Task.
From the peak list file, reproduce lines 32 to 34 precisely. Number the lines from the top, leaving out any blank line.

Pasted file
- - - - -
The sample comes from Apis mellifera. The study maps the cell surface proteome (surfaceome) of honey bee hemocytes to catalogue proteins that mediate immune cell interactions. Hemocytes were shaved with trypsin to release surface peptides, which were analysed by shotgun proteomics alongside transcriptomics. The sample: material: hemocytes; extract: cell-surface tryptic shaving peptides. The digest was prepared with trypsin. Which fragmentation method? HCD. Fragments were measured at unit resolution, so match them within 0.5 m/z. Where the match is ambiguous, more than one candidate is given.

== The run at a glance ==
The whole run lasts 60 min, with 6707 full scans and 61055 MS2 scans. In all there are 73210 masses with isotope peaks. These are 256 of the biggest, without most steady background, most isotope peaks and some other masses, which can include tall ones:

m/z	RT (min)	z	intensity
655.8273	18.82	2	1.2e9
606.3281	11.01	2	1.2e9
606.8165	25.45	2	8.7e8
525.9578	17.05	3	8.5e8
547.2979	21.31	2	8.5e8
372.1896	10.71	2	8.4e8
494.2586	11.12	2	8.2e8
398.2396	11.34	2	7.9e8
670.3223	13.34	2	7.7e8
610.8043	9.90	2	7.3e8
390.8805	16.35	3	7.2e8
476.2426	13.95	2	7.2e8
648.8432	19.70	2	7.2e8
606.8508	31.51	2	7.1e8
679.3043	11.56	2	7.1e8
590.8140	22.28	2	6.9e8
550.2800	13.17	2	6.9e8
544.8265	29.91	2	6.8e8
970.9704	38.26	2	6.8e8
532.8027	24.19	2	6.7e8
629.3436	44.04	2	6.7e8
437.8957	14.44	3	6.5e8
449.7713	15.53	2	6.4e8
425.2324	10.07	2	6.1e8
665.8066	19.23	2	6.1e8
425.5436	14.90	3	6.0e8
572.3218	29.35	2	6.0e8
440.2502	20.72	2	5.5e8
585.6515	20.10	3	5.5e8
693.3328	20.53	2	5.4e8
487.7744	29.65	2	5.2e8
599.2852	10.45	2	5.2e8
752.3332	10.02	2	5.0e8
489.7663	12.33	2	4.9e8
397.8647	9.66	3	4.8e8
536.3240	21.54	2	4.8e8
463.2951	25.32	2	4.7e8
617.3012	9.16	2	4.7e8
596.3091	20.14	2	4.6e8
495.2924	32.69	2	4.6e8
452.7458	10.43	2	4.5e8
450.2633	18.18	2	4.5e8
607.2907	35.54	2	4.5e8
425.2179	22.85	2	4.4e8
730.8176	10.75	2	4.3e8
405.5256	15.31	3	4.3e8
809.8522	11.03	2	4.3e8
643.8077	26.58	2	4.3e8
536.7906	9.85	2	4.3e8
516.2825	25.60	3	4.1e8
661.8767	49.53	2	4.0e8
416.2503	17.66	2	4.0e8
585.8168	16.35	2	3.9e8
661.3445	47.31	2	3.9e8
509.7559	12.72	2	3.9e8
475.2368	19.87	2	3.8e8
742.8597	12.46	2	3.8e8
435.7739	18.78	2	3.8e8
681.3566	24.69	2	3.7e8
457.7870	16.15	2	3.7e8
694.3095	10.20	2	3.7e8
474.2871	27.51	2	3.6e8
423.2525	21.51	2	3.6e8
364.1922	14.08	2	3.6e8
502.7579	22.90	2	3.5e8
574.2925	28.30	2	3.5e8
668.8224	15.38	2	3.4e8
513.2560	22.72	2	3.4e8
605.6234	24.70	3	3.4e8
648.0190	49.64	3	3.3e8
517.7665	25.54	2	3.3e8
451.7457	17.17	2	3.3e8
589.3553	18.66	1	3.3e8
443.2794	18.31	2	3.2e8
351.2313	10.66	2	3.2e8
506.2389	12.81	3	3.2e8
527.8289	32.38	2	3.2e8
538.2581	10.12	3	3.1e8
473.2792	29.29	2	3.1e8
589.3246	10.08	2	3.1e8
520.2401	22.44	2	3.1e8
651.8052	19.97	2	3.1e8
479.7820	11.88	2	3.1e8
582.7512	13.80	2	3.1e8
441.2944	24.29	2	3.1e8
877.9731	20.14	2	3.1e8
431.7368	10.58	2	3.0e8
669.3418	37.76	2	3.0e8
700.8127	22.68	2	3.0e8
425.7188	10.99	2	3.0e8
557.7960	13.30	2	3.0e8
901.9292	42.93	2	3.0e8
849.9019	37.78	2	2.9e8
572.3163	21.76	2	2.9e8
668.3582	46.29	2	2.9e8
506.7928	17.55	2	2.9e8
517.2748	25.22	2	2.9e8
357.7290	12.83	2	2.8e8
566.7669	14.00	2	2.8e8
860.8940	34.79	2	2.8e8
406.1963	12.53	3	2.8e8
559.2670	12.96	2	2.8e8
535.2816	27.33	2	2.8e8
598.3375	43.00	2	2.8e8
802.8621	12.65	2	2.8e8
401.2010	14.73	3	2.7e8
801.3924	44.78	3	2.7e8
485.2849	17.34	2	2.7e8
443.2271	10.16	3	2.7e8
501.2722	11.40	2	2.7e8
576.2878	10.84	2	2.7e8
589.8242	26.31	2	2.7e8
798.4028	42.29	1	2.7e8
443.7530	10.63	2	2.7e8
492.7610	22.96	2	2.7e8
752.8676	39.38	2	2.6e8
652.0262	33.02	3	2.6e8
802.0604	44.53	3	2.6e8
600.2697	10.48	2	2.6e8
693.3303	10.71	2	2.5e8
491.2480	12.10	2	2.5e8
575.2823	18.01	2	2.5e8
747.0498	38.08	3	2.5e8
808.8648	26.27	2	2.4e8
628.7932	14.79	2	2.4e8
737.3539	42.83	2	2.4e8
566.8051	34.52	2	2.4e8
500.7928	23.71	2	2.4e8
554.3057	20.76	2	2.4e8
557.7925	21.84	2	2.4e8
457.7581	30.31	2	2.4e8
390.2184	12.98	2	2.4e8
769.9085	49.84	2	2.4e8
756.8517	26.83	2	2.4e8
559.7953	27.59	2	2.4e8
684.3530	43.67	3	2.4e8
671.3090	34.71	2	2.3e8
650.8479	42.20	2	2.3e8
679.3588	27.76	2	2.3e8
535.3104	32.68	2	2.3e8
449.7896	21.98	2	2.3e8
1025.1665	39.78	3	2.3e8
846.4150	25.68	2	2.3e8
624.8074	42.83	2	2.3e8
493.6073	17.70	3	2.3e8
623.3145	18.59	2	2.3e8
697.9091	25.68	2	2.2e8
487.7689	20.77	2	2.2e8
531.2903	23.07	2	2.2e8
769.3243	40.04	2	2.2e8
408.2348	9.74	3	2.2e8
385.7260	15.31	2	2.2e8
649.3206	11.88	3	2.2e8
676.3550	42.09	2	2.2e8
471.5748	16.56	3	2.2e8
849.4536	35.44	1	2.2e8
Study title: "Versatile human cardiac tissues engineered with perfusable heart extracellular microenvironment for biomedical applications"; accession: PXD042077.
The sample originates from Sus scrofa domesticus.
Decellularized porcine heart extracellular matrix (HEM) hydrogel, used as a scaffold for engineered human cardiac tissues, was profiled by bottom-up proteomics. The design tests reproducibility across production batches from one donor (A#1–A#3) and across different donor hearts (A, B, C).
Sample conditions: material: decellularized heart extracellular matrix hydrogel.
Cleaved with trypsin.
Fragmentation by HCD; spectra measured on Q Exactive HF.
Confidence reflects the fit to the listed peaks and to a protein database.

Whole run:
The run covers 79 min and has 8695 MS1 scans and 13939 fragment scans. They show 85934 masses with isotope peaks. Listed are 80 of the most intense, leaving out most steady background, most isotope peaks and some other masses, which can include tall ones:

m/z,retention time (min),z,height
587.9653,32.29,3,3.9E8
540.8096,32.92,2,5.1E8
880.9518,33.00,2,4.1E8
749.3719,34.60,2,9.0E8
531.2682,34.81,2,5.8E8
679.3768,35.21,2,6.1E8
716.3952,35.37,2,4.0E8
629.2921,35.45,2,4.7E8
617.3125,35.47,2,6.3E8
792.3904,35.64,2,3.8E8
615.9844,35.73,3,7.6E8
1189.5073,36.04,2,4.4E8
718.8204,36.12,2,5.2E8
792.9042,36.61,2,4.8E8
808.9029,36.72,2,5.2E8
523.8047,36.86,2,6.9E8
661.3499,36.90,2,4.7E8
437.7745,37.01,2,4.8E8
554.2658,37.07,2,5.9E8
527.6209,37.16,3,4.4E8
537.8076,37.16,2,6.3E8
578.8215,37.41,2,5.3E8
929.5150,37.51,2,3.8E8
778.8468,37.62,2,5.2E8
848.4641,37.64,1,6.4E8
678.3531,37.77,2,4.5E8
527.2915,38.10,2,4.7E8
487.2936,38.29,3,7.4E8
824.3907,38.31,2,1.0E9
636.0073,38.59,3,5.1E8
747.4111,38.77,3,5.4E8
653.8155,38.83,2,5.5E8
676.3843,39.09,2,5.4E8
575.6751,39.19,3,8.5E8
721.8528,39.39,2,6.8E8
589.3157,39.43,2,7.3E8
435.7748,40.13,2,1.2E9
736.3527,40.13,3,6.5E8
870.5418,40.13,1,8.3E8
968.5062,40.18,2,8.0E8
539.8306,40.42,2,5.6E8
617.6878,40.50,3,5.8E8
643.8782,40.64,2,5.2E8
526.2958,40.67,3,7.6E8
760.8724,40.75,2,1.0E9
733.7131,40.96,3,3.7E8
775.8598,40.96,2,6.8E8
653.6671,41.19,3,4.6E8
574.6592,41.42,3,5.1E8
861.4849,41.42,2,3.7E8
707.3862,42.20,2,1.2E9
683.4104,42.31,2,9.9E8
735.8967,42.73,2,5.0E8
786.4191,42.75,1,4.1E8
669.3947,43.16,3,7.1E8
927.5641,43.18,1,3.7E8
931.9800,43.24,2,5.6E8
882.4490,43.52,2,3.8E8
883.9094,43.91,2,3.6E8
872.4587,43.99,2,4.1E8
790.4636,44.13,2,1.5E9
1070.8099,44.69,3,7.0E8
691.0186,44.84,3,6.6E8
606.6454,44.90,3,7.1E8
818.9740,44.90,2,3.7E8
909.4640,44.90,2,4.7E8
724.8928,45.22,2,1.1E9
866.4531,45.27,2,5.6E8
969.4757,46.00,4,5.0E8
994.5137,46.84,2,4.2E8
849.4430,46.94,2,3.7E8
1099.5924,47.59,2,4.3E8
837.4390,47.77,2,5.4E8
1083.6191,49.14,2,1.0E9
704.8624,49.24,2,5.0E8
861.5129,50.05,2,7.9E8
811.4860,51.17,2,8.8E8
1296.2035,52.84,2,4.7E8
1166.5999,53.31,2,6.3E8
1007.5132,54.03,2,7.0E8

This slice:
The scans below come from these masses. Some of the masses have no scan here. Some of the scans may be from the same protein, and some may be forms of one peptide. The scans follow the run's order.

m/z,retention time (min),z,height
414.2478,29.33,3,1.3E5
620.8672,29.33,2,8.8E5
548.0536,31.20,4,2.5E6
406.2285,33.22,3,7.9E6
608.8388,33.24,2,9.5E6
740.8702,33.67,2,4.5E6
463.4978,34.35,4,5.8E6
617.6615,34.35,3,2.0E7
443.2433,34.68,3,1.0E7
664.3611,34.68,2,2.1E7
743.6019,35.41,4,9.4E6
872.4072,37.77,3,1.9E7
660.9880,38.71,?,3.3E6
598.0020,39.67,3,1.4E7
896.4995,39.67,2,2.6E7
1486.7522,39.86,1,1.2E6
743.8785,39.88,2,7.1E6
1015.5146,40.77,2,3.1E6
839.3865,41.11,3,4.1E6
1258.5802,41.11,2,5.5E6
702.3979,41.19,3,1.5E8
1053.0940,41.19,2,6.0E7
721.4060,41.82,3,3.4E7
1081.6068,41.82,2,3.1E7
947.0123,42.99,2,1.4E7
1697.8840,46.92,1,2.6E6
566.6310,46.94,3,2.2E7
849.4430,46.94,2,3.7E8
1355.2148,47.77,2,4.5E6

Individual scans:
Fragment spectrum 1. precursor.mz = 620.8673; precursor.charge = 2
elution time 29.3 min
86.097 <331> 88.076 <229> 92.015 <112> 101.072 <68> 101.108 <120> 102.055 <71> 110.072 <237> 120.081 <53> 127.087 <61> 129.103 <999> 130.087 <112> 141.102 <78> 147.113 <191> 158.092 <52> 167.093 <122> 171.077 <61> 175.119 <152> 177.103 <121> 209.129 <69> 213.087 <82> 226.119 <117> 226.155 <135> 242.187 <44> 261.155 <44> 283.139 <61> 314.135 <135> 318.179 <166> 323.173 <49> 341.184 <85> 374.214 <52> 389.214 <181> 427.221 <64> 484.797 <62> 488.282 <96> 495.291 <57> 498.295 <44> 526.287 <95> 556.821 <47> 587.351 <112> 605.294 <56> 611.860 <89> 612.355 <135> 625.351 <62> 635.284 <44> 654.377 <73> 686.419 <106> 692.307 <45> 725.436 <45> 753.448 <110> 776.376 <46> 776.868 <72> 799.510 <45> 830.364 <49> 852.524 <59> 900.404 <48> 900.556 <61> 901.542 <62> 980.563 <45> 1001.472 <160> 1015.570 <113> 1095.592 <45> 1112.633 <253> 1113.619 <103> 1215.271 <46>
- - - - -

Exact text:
440.2502	20.72	2	5.5e8
585.6515	20.10	3	5.5e8
693.3328	20.53	2	5.4e8